This is where you go wrong. You do not realize that there are worlds of comprehension and understanding that you (and all of us) haven’t achieved and will probably never achieve - and perhaps cannot achieve. Einstein would marvel at his realization, when he scaled new heights, of the new and much higher plateaus that now became visible, as yet unachieved - and it humbled him. I hate to say this, but if you have any flaw it is in a lack of some level of humility. None of us know ‘how to learn’ like R’ Chaim, or the CI - we can only be ourselves, and do the best we can. So be humble, ignore your detractors and focus on the as yet unrealised levels of accomplishment that you can get to -and I think you will get to - build on what you’ve done, and let that be your legacy.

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Jan 22·edited Jan 22

The funniest part of all of this is that BY FAR the biggest names in the Mod Ox/Mizrachi world stand in direct opposition to Nosson's conentions.

Rav Kook: More influenced by Mysticism the ANY Haredi Rabbi I can think of. (Maybe the Baba Sali). His whole outlook on Zionism and the attitude we should have towards the secular was based heavily on Kabalah.

Rav Moshe Soloveitichik: The eldest son of Rav Chaim Brisker. His style of learning was Brisk.

Rav Yosher Ber Soloveitchik. He literally held that his father Rav Moshe was the true inheritor of the Brisker dynasty. His style of learning was PURE brisk. He was obsessed with the brisker style. That WAS him and that WAS his greatness.

Rav Aahron Lichtenshtien. One of Rav Yosher Bers foremost Talmidim, whos entire style of learning was based off the Brisk mehalach.

Come on mate, you've only got a few big guns in that world, no need to get rid of them as well!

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Jan 22·edited Jan 22

I, for one, understood what you were trying to say.

My issue (upon which this post appears to be based) was with the way you said it and continue to say it. It is quite possible and likely that the Maharal and Reb Chaim did have the right Peshat when they learned Gemara. Obviously, others argue with their approach. I’d love to hear what you have to say. I just don’t understand why you can’t make your points respectfully.

Many Reb Chaim’s have the Chazon Ish printed in the back. Yeshivas routinely learn them side by side and recognize that they had two very different approaches. Often Reb Shimon, Reb Shach and the Ketzos will have equally divergent approaches. Besides, even Reb Chaim only explained the Rambam. Everyone acknowledges Rashi, Ramban, and even Meiri who might interpret the sugya differently. In fact, for those who learn Beis Yosef and Shulchan Aruch it is obvious that Reb Chaim’s approach usually does not affect the halachic process. Any Brisker will tell you that Reb Chaim was not the Poseik in Brisk. He sent the Shailos to Reb Simcha Zelig Rieger.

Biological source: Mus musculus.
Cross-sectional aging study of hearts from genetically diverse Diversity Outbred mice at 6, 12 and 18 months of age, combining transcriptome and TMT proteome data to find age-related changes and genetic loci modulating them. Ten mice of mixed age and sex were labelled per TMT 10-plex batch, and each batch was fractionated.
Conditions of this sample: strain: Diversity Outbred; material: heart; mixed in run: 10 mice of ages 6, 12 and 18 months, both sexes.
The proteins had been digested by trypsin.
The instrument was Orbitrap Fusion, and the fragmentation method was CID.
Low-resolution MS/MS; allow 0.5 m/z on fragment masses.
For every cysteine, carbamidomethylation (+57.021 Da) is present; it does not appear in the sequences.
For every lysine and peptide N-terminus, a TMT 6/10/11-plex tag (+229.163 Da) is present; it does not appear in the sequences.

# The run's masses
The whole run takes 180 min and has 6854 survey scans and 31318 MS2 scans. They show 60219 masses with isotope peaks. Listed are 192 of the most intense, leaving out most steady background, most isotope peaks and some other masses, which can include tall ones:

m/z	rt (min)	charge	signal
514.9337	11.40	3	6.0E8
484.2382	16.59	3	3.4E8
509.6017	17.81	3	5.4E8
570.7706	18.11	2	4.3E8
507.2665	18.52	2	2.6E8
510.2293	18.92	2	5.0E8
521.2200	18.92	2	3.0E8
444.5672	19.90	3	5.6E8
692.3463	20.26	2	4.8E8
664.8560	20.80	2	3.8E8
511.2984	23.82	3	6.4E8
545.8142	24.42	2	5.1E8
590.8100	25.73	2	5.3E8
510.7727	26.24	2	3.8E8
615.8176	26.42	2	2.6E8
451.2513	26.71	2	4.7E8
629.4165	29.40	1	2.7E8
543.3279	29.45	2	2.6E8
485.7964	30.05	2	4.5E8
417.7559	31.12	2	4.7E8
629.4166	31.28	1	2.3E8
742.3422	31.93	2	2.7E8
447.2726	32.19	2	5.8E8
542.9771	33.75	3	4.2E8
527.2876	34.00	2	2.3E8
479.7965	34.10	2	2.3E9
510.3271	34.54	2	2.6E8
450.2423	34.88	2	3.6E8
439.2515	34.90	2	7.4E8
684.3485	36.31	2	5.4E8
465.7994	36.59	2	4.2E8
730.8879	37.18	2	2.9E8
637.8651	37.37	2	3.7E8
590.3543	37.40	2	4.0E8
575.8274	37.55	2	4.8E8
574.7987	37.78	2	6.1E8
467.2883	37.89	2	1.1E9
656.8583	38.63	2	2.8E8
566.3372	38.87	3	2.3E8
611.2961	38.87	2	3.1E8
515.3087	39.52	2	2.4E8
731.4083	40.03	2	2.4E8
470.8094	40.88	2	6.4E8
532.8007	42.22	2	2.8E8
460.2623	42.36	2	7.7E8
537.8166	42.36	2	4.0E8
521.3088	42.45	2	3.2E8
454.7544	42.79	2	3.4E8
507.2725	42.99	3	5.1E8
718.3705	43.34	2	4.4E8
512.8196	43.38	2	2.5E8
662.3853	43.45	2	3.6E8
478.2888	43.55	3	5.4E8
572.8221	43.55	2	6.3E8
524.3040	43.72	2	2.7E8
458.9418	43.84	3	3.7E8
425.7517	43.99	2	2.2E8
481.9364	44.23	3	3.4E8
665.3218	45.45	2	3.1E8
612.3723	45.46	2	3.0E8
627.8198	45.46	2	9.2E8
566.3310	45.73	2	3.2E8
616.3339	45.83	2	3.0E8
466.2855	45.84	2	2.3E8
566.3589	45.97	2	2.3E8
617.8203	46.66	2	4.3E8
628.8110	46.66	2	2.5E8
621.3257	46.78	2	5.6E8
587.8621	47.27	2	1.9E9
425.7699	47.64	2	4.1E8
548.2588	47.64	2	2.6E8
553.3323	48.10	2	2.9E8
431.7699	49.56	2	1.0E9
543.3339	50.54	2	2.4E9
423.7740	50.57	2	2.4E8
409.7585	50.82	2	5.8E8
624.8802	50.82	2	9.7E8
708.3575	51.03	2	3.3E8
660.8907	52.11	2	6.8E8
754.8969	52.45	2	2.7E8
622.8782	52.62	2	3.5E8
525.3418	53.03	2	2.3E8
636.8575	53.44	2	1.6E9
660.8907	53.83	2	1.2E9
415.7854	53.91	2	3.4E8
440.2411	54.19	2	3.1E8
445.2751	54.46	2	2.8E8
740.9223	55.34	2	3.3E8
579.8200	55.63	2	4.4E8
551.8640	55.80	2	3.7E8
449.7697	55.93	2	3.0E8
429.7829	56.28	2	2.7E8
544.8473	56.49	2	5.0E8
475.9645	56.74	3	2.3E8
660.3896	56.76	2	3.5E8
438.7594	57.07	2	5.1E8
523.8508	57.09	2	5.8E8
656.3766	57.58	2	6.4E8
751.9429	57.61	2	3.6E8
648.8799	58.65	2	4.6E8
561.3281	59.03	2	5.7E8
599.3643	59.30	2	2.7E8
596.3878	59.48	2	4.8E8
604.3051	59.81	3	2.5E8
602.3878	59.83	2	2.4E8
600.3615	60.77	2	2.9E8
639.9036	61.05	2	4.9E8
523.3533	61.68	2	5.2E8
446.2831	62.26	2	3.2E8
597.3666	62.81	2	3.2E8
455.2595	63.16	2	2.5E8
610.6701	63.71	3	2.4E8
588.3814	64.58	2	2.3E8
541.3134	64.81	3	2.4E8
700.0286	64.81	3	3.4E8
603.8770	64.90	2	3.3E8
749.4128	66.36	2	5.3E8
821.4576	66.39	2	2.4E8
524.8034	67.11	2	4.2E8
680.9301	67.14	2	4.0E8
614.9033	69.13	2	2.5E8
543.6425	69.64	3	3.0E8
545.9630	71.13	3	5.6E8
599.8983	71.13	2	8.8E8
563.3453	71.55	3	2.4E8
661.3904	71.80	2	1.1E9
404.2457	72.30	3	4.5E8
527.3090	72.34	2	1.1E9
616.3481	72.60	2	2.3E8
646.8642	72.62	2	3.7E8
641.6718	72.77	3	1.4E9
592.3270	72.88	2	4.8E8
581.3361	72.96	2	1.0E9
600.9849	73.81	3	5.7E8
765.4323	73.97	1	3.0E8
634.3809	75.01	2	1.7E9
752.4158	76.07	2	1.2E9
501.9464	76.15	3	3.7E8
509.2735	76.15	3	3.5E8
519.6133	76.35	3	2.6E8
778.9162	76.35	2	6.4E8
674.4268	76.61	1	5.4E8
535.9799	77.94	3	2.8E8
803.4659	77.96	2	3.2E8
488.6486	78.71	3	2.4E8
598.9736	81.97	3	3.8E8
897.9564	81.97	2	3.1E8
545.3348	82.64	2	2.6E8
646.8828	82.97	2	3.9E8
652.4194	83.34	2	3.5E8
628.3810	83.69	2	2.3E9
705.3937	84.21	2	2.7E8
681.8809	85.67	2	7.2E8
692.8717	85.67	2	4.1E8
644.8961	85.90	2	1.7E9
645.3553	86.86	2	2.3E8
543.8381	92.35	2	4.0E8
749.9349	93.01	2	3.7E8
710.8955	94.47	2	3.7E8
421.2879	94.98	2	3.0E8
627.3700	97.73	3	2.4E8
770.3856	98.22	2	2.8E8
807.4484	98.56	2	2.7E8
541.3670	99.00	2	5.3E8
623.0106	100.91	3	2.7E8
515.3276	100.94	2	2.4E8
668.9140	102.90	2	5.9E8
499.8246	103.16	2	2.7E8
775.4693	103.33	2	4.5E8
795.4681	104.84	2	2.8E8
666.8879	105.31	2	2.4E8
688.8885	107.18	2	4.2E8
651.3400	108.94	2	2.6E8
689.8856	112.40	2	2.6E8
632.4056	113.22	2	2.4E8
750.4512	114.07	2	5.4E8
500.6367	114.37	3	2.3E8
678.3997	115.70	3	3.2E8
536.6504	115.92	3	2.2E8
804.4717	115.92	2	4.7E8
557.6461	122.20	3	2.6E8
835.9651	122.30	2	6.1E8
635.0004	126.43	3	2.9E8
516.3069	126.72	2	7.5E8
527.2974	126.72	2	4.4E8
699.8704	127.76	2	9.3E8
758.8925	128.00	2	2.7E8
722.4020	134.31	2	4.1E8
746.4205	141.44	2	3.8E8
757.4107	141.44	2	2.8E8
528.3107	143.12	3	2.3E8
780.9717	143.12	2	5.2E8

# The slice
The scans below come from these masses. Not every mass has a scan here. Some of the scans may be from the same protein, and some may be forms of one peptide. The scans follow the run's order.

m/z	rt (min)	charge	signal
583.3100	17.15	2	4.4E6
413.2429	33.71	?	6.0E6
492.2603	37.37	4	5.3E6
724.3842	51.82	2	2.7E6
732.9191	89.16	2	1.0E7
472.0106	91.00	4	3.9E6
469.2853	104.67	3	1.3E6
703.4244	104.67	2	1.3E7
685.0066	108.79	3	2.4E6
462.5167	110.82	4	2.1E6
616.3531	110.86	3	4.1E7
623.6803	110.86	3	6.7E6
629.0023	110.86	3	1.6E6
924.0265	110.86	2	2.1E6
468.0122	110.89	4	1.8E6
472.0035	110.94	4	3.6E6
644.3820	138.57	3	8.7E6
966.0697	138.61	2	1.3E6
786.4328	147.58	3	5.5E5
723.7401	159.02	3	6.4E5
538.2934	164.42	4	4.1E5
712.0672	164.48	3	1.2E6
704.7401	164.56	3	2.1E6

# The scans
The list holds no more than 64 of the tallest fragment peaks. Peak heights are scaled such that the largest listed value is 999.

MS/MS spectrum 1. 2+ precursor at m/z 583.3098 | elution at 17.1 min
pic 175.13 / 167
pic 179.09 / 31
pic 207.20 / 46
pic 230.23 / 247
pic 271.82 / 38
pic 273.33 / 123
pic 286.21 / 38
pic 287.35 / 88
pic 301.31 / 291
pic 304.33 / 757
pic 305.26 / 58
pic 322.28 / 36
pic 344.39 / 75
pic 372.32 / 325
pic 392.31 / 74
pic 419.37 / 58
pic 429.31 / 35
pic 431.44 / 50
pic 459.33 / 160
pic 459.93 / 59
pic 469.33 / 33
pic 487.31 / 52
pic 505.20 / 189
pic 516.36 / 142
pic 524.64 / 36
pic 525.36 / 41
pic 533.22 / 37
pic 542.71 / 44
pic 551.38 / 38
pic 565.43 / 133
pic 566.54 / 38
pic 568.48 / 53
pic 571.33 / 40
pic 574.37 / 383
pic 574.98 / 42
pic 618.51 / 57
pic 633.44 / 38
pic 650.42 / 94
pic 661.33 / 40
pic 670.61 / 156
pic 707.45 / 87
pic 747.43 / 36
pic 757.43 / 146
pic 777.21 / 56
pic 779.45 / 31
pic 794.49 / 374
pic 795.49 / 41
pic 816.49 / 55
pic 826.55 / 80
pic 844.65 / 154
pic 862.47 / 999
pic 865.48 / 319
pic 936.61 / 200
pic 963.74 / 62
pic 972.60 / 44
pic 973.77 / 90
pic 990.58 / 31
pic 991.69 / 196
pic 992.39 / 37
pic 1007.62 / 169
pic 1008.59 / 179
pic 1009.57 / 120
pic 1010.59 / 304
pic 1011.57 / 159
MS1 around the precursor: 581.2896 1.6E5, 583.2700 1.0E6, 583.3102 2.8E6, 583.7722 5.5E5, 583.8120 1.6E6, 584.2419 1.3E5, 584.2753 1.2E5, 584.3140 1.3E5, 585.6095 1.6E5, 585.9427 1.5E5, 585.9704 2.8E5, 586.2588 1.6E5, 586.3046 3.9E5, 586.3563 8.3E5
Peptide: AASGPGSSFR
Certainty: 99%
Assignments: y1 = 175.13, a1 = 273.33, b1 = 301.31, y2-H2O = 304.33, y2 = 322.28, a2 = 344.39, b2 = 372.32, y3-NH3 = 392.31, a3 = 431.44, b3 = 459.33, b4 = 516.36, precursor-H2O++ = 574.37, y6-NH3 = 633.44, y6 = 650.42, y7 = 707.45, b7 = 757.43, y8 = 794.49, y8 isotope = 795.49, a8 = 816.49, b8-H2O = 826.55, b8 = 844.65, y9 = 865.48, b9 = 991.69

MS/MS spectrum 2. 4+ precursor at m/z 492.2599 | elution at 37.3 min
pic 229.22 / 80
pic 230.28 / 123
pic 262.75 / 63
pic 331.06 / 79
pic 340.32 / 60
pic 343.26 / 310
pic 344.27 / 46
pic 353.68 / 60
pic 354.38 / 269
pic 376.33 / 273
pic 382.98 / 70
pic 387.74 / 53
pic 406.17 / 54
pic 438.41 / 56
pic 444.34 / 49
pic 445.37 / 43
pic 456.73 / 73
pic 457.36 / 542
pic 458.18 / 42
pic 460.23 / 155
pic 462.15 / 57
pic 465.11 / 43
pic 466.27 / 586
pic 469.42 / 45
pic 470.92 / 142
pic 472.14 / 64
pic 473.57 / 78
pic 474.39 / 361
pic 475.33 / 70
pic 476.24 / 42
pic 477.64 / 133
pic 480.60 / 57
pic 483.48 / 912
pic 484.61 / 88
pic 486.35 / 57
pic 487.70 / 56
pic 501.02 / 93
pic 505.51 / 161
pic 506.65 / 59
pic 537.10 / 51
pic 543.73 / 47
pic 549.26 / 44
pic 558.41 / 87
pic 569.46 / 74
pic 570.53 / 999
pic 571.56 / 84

You aren’t breaking new ground here. You aren’t the only one who knows that there are approaches outside Reb Chaim and the Maharal.

You are welcome to share your understanding of the Tashbetz. You are unreasonable if you think you are the only one capable enough or open minded enough to understand him.

One anonymous commentator like me is not going to change you, but I genuinely like a lot of your stuff and wish you could write it without the constant put downs and disrespect.

Just one man’s vote.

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Imagine thinking that Rav Yosher Ber Soloveitchik and Rav Aahron Lichtenshtien were just 'making stuff up' The arrogance is outstanding. These are the bastions of Modern Orthodoxy/Mizrachi.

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Wow Nathan, 4 for 4! You must be really mad! First you bit off more than you could chew in the argument with Mecharker about the Tashbetz, and then after whining about how "vicious* he was, you lost the vote 77% to 23%!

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I'm reminded of the Brisker avreich, who was a Kohein, and when it came time for his Maamad in the Beit Hamikdash he refused because it would have made him late for his chaburah in Menachot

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I wish you would make an effort not to steal intellectual property. I've always found it very incongruent with your approach as morally upstanding but also in regards to the vehemence with which you critique haredim for accepting handouts which you have equated to stealing. Intellectual property theft is theft and violates halachah. Even if there is no watermark, you cannot simply take other people's artwork etc. and republish it without permission, which you do quite frequently.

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Just wondering...